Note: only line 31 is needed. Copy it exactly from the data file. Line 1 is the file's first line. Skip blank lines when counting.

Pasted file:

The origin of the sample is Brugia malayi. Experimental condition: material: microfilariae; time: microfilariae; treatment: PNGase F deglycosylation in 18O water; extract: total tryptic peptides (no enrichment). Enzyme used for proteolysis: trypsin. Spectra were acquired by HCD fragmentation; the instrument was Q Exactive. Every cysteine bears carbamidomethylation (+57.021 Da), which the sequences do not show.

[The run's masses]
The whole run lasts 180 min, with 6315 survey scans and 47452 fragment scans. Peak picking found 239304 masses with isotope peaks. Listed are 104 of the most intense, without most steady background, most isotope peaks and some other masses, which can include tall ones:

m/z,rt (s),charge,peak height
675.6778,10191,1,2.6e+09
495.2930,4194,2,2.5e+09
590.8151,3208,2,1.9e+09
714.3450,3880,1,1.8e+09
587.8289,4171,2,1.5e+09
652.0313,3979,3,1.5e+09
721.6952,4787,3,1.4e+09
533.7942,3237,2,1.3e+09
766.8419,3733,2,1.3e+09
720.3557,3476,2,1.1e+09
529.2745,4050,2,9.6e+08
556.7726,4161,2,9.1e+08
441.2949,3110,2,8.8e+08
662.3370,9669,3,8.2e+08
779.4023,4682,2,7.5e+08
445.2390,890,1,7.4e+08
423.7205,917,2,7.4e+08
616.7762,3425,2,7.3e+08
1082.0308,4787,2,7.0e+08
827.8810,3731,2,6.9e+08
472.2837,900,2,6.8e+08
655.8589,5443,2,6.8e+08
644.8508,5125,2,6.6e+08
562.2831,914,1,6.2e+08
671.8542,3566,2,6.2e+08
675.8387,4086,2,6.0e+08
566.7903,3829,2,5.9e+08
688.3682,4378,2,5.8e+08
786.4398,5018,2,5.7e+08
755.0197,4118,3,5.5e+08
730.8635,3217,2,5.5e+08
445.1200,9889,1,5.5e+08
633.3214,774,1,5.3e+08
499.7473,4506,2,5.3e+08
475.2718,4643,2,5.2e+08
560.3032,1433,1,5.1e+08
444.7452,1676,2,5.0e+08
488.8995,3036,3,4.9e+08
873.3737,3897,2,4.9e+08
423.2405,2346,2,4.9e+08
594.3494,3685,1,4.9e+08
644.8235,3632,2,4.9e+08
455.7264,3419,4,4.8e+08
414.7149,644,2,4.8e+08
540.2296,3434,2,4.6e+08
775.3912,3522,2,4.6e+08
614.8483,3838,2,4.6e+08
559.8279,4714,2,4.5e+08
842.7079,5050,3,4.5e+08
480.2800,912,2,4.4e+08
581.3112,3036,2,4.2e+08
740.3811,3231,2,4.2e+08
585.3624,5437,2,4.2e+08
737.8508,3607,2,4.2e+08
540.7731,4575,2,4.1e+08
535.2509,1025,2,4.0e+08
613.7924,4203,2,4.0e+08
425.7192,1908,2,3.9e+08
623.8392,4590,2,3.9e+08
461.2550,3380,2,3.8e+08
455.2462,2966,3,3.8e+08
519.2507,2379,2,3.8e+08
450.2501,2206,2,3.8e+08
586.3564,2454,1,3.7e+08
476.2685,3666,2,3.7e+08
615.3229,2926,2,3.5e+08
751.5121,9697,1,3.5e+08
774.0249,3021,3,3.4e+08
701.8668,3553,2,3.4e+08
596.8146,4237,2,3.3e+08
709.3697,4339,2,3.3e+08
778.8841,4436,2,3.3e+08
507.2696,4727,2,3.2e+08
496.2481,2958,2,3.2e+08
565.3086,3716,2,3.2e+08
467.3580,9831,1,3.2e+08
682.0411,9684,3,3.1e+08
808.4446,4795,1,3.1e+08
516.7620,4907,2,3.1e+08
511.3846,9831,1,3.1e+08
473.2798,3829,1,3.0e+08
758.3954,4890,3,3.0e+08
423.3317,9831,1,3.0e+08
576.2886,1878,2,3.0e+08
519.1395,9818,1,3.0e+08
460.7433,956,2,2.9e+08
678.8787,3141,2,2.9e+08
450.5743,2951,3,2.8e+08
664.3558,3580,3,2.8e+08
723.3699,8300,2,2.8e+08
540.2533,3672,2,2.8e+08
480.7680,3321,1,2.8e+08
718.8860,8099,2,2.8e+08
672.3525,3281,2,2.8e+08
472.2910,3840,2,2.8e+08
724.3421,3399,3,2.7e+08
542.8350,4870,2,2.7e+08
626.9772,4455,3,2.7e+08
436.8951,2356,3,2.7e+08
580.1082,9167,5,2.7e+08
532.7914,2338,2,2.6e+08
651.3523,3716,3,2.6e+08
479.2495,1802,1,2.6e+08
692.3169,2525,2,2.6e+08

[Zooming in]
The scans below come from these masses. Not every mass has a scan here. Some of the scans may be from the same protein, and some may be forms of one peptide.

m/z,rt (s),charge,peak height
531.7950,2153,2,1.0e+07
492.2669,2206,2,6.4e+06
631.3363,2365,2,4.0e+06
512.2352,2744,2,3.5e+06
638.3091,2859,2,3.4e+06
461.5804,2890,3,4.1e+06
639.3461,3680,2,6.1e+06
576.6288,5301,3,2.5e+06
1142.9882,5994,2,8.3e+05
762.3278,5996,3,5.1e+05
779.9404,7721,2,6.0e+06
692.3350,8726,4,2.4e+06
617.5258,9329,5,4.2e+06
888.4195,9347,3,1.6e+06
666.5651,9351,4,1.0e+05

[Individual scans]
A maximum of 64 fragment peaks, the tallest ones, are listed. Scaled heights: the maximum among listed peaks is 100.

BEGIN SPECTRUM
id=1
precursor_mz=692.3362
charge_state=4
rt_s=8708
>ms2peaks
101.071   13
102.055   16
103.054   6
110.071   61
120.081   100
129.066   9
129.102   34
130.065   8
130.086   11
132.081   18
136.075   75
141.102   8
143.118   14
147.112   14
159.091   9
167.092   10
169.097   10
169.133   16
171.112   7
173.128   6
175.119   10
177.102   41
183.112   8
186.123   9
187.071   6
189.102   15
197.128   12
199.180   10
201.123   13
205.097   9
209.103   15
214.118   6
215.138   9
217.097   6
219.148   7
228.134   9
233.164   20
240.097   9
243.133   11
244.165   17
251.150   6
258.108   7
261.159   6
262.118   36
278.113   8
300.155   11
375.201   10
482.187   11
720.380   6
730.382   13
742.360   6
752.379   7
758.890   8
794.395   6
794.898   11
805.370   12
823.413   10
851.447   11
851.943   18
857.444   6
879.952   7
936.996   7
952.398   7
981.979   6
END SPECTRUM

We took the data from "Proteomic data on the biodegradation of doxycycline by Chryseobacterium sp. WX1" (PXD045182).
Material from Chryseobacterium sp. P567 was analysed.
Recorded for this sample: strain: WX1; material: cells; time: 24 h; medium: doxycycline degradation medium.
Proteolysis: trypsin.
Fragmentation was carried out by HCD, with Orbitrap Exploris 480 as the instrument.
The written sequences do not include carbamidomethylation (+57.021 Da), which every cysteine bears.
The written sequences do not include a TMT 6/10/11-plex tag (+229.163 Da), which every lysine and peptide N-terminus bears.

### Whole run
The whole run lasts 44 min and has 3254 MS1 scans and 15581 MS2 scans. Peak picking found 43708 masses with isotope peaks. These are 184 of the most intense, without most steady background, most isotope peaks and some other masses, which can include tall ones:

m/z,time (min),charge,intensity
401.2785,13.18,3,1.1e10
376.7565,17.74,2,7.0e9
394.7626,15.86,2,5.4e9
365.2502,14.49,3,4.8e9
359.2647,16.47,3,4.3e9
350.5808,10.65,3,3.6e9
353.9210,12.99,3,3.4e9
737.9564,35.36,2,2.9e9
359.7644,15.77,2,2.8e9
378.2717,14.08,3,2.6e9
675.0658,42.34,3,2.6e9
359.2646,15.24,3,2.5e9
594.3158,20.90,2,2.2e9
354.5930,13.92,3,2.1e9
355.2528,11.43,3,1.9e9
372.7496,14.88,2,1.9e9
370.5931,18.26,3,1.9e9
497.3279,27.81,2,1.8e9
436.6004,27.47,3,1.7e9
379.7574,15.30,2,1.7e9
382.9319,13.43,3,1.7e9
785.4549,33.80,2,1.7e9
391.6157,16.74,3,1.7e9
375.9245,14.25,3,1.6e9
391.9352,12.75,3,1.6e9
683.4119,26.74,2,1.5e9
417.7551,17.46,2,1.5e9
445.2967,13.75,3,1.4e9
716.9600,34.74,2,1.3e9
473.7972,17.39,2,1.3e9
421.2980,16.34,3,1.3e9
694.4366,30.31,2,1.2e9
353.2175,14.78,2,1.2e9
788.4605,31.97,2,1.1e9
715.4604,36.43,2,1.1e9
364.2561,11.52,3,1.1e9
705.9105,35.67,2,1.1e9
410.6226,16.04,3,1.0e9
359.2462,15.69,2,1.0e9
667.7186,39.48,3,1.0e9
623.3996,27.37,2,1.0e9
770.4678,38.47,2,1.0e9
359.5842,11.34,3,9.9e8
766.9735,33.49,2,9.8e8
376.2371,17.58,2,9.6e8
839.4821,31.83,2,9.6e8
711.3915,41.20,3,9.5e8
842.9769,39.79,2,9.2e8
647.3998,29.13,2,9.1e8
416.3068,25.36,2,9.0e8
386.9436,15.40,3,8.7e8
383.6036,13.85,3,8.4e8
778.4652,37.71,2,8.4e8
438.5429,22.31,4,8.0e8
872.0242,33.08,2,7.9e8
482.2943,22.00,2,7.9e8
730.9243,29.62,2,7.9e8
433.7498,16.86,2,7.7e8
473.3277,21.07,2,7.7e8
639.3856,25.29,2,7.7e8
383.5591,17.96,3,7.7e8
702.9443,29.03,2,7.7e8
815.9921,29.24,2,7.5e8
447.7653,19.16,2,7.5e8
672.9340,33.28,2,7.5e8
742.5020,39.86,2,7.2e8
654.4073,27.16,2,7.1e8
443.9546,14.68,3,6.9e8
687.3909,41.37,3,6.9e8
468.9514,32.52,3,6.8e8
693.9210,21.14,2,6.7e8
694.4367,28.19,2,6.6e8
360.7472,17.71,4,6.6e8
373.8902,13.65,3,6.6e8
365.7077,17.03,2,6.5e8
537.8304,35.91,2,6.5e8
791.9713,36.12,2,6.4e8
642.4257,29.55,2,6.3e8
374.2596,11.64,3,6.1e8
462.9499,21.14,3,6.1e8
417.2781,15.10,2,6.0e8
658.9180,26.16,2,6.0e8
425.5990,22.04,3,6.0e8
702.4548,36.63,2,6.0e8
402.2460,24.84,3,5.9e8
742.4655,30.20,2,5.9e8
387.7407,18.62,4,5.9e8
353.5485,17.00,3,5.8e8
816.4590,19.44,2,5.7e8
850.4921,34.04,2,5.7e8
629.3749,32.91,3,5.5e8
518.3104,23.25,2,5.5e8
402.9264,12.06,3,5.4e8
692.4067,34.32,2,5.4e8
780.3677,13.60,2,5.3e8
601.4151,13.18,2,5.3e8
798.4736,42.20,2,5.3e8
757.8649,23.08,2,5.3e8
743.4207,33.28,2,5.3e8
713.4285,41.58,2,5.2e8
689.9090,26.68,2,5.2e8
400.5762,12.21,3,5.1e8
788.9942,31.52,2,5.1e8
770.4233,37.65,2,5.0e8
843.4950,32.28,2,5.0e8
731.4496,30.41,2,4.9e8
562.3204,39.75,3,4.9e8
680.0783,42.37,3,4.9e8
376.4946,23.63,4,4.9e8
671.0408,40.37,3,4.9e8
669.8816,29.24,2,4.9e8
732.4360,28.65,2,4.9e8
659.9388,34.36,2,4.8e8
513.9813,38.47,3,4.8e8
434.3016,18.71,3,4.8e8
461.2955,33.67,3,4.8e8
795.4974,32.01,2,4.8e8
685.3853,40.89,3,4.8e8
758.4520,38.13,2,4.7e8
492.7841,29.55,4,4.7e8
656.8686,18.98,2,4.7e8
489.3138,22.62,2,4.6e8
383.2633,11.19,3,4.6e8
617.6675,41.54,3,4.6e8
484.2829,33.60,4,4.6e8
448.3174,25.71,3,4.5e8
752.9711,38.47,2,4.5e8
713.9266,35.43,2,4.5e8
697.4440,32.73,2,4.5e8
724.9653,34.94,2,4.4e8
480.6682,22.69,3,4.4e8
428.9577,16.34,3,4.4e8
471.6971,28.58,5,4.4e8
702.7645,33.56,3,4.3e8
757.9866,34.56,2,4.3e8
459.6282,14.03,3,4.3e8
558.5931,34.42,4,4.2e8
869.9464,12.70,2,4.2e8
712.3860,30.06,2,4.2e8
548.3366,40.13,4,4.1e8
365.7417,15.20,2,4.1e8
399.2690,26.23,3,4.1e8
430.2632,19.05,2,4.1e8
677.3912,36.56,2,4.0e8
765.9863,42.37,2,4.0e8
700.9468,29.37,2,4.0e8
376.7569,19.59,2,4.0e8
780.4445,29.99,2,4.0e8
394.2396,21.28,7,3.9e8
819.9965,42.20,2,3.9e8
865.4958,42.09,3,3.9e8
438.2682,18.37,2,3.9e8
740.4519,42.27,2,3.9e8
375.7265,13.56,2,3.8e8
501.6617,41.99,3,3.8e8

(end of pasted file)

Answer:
566.7903,3829,2,5.9e+08